It’s estimated, according to recognized algorithms and metrics, that John Wick: Chapter 3 – Parabellum has made $120 million worldwide in just a week’s time. Indeed, the third film in the John Wick collection has more than doubled its predecessors’ box-office gross at this stage of the game. And with the holiday weekend upon us, the ultra-violent Keanu Reeves action drama stands to make a good bit more paper before its theatrical run is exhausted.

The John Wick phenomenon is fueled by a number of key factors. Keanu Reeves’ charisma and star power have got to be at the top of the list. Let’s face it, folks are more than ready to pay good, hard-earned cash to watch Keanu portray the world-weary, stoic assassin who beats bad guys up in highly stylized and meticulously choreographed fight scenes. Another factor would be the intrigue and mystique of the violent and esoteric world of paid assassins; John Wick hard cores really are fascinated with this stuff. But another factor altogether is the respect and awe the audience has for the hard work and dedication it takes to portray a stone-cold killer with the martial arts chops of a Bruce Lee or an Anderson “Spider” Silva. In the attached mini-documentary, Reeves and his costar Halle Berry speak candidly about the trials, tribulations, and the true grit it takes to survive “John Wick Training.”

“Keanu trains his a** off,” says Jackson Spidell, the John Wick stunt double. Spidell goes on to say, “When we train Keanu, we’ll go for hours and hours and hours and he just won’t stop. It’s amazing.” In fact, of the third film in the series, Keanu himself says, “It really was one of the hardest trainings I’ve done because there’s a lot more action in ‘Parabellum’ than the other two films.” And for anyone who’s seen John Wick and John Wick: Chapter 2, that’s saying something!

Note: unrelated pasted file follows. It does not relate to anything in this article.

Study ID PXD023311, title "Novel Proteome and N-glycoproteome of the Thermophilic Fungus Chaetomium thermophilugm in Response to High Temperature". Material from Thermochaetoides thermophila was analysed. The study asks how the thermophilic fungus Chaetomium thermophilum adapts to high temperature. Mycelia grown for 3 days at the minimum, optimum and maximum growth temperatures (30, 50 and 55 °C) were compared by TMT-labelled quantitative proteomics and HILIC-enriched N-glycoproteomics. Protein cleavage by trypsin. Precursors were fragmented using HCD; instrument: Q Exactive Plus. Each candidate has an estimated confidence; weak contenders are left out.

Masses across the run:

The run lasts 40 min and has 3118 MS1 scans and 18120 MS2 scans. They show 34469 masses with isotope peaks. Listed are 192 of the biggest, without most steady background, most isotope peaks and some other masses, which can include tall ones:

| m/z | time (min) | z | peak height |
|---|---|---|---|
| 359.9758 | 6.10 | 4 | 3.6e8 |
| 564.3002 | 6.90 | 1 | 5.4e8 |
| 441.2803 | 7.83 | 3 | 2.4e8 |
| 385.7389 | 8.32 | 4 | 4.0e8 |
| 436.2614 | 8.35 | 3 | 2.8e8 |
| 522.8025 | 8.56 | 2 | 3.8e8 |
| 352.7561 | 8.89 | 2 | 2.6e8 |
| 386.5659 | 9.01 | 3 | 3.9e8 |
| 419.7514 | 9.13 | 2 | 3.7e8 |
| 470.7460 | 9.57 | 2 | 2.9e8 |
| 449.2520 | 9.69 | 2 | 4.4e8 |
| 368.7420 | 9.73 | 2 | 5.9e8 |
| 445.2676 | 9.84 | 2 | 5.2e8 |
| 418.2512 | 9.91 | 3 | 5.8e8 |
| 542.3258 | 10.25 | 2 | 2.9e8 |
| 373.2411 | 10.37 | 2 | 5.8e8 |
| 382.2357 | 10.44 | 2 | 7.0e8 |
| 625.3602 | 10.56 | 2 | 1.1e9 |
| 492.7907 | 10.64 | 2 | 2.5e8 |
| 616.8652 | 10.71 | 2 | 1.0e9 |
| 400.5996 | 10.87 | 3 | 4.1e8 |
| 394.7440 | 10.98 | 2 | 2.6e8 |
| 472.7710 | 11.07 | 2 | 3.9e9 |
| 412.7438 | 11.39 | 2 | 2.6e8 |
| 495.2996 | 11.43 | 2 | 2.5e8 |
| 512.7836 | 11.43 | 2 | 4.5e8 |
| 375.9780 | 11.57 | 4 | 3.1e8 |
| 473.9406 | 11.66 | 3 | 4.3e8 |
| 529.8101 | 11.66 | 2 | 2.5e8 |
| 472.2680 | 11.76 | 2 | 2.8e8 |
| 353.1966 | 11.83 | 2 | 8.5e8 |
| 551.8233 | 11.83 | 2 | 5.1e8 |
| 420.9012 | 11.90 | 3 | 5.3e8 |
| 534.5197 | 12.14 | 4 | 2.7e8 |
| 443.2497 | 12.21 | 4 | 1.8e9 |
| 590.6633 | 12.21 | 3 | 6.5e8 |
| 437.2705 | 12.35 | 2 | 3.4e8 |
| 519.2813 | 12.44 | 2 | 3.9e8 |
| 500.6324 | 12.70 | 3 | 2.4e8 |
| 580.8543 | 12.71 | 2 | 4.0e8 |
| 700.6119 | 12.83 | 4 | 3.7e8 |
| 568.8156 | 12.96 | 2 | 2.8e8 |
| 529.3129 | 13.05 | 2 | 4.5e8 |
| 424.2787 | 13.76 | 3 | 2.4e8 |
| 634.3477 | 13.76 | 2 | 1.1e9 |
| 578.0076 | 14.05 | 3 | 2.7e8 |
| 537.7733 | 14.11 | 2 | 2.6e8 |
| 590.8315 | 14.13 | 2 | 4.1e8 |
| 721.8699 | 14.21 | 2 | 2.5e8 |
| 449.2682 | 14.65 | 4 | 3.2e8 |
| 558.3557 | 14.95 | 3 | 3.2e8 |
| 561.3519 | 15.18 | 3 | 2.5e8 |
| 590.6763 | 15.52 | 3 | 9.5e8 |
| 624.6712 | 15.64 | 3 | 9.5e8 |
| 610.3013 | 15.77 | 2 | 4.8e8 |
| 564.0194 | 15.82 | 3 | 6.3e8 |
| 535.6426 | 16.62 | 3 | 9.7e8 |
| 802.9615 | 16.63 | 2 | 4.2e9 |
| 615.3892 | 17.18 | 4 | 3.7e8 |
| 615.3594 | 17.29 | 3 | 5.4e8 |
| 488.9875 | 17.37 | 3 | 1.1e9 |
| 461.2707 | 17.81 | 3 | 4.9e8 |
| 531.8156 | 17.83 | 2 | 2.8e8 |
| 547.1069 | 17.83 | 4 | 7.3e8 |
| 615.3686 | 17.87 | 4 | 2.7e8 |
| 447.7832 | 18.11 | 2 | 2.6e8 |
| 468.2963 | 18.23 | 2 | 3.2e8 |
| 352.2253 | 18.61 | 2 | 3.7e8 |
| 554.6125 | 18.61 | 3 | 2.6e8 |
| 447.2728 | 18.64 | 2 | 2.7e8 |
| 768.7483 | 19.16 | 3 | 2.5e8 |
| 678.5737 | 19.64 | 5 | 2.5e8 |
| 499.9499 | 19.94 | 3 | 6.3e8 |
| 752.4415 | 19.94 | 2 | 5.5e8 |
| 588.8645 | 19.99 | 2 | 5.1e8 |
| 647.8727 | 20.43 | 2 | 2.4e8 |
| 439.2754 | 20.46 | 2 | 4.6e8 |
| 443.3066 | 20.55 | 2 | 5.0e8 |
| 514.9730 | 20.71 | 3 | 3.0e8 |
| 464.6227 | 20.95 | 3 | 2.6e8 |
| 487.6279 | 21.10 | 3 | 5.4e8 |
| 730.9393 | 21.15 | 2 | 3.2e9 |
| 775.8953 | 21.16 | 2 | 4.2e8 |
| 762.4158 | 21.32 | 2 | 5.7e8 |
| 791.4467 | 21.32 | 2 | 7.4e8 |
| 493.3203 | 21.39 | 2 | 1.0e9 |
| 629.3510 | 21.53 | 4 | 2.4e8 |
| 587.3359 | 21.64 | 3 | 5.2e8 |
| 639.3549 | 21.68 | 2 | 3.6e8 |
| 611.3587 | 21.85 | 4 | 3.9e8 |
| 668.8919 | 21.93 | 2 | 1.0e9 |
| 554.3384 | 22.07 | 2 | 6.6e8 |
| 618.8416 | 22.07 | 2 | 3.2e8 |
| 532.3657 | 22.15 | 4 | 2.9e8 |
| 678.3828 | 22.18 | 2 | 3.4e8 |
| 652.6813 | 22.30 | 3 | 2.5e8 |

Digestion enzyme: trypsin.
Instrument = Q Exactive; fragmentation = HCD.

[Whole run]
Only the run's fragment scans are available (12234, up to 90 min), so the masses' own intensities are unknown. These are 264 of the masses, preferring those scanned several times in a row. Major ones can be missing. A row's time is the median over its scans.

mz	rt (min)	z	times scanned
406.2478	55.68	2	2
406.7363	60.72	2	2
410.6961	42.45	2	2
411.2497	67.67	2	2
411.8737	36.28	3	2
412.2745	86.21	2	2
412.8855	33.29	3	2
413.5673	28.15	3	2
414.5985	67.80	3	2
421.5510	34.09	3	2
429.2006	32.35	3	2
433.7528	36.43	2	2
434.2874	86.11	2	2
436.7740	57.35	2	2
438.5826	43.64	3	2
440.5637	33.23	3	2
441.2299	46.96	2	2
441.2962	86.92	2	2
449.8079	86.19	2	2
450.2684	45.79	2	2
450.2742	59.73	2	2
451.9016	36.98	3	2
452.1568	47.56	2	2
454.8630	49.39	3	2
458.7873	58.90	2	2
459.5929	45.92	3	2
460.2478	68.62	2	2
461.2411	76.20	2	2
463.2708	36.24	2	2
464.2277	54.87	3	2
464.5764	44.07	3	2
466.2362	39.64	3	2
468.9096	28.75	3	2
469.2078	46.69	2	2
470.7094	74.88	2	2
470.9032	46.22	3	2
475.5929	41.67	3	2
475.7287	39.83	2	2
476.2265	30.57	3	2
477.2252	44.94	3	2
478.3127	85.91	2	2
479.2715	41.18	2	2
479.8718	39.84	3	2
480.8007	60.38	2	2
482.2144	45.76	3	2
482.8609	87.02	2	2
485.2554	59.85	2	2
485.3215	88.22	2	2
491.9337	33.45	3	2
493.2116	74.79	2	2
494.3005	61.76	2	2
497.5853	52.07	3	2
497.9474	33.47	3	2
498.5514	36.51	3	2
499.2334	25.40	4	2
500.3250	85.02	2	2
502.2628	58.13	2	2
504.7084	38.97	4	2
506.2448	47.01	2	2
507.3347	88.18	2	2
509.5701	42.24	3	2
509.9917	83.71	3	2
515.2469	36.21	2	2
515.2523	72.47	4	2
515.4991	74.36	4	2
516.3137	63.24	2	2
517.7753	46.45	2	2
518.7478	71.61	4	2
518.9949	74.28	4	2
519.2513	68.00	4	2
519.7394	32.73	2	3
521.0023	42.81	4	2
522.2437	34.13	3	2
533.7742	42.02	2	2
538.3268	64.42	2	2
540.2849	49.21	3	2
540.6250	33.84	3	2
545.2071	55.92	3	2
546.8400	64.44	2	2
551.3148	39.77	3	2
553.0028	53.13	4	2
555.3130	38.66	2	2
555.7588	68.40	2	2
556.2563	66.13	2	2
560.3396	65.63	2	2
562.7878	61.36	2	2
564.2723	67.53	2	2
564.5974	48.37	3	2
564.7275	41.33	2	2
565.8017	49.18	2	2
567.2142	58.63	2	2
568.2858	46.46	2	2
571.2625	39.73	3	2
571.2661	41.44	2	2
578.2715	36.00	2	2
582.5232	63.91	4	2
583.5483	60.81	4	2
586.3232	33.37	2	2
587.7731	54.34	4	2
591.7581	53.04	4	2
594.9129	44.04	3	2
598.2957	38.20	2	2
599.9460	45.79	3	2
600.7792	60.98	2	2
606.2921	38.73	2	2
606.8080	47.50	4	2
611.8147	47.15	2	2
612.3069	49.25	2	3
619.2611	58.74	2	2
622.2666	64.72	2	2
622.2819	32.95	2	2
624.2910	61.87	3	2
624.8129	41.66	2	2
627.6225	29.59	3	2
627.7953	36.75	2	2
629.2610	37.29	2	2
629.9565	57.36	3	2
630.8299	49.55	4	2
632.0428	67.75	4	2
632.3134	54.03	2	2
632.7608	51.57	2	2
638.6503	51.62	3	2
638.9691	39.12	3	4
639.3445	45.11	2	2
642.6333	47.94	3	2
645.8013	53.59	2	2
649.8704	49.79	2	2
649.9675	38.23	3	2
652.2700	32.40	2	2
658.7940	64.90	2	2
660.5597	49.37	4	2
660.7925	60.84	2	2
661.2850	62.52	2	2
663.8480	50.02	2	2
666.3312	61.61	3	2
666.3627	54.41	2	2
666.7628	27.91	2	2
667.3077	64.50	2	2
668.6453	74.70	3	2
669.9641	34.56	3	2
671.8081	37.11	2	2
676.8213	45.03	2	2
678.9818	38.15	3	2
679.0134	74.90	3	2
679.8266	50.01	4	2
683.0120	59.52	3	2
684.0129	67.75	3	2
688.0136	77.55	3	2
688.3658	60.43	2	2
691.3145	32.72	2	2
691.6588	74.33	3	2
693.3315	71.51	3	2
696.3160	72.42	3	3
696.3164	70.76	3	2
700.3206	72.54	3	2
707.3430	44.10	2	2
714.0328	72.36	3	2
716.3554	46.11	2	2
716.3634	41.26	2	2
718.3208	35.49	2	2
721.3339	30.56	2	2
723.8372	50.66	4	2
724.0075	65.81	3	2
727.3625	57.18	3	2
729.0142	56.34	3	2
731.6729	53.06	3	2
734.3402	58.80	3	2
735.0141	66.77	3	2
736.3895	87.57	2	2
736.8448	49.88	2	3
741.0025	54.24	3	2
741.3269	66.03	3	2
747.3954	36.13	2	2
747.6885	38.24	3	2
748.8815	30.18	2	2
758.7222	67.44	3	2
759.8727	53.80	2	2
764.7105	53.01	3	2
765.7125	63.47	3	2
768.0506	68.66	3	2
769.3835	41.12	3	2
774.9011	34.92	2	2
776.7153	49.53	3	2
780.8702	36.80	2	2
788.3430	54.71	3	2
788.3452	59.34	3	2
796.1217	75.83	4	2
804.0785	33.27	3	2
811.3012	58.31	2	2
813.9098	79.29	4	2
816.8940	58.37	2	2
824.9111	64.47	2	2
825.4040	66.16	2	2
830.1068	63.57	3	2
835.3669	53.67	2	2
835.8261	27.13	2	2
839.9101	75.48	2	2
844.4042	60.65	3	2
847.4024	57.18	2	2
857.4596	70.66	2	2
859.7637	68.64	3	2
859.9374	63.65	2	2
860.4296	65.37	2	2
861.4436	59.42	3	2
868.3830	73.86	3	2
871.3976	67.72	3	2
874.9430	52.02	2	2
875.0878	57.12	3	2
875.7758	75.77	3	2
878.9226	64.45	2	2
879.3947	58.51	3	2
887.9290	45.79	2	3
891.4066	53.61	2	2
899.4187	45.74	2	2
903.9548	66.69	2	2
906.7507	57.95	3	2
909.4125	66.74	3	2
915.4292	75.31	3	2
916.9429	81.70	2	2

It’s clear the level of dedication, training, and focus it takes to really pull off an action film of this caliber is truly otherworldly. Indeed, Halle Berry states, “It’s one of the hardest six or seven months I think I’ve experienced in my professional life. And I kept going because I just will not quit.” And in point of fact, Reeves says, “Some people say they want to do John Wick training, and then it starts, and then they’re like, ‘Oh, this is John Wick training.’ And when Halle said she wanted to do that, Chad (‘Parabellum’ director Chad Stahelski) said, ‘Here you go,’ and Halle said, ‘Thank you, sir, can I please have some more?’”

Actors may or may not be charged to do this sort of training for a given role in the course of a career, but it’s important to understand that this level of commitment and determination is essential to achieve success in the acting game. One must be willing to do whatever it takes to get the job done—no matter how exhausting, no matter how time-consuming, and no matter how depleting. Because if the character doesn’t appear authentic on the big screen, be it an action film or an indie drama, there will be no quarter for the production.

In fact, Chad Stahelski, while speaking of the rigors of martial arts training and the intensity of the workouts, says, “The best way to fake being good is just to be good, and that takes sweat, blood, and tears.” But he might well have been talking about the craft of acting in saying, “It’s a level of commitment that is not normal.”

John Wick: Chapter 3 – Parabellum is now playing at a theater near you!

 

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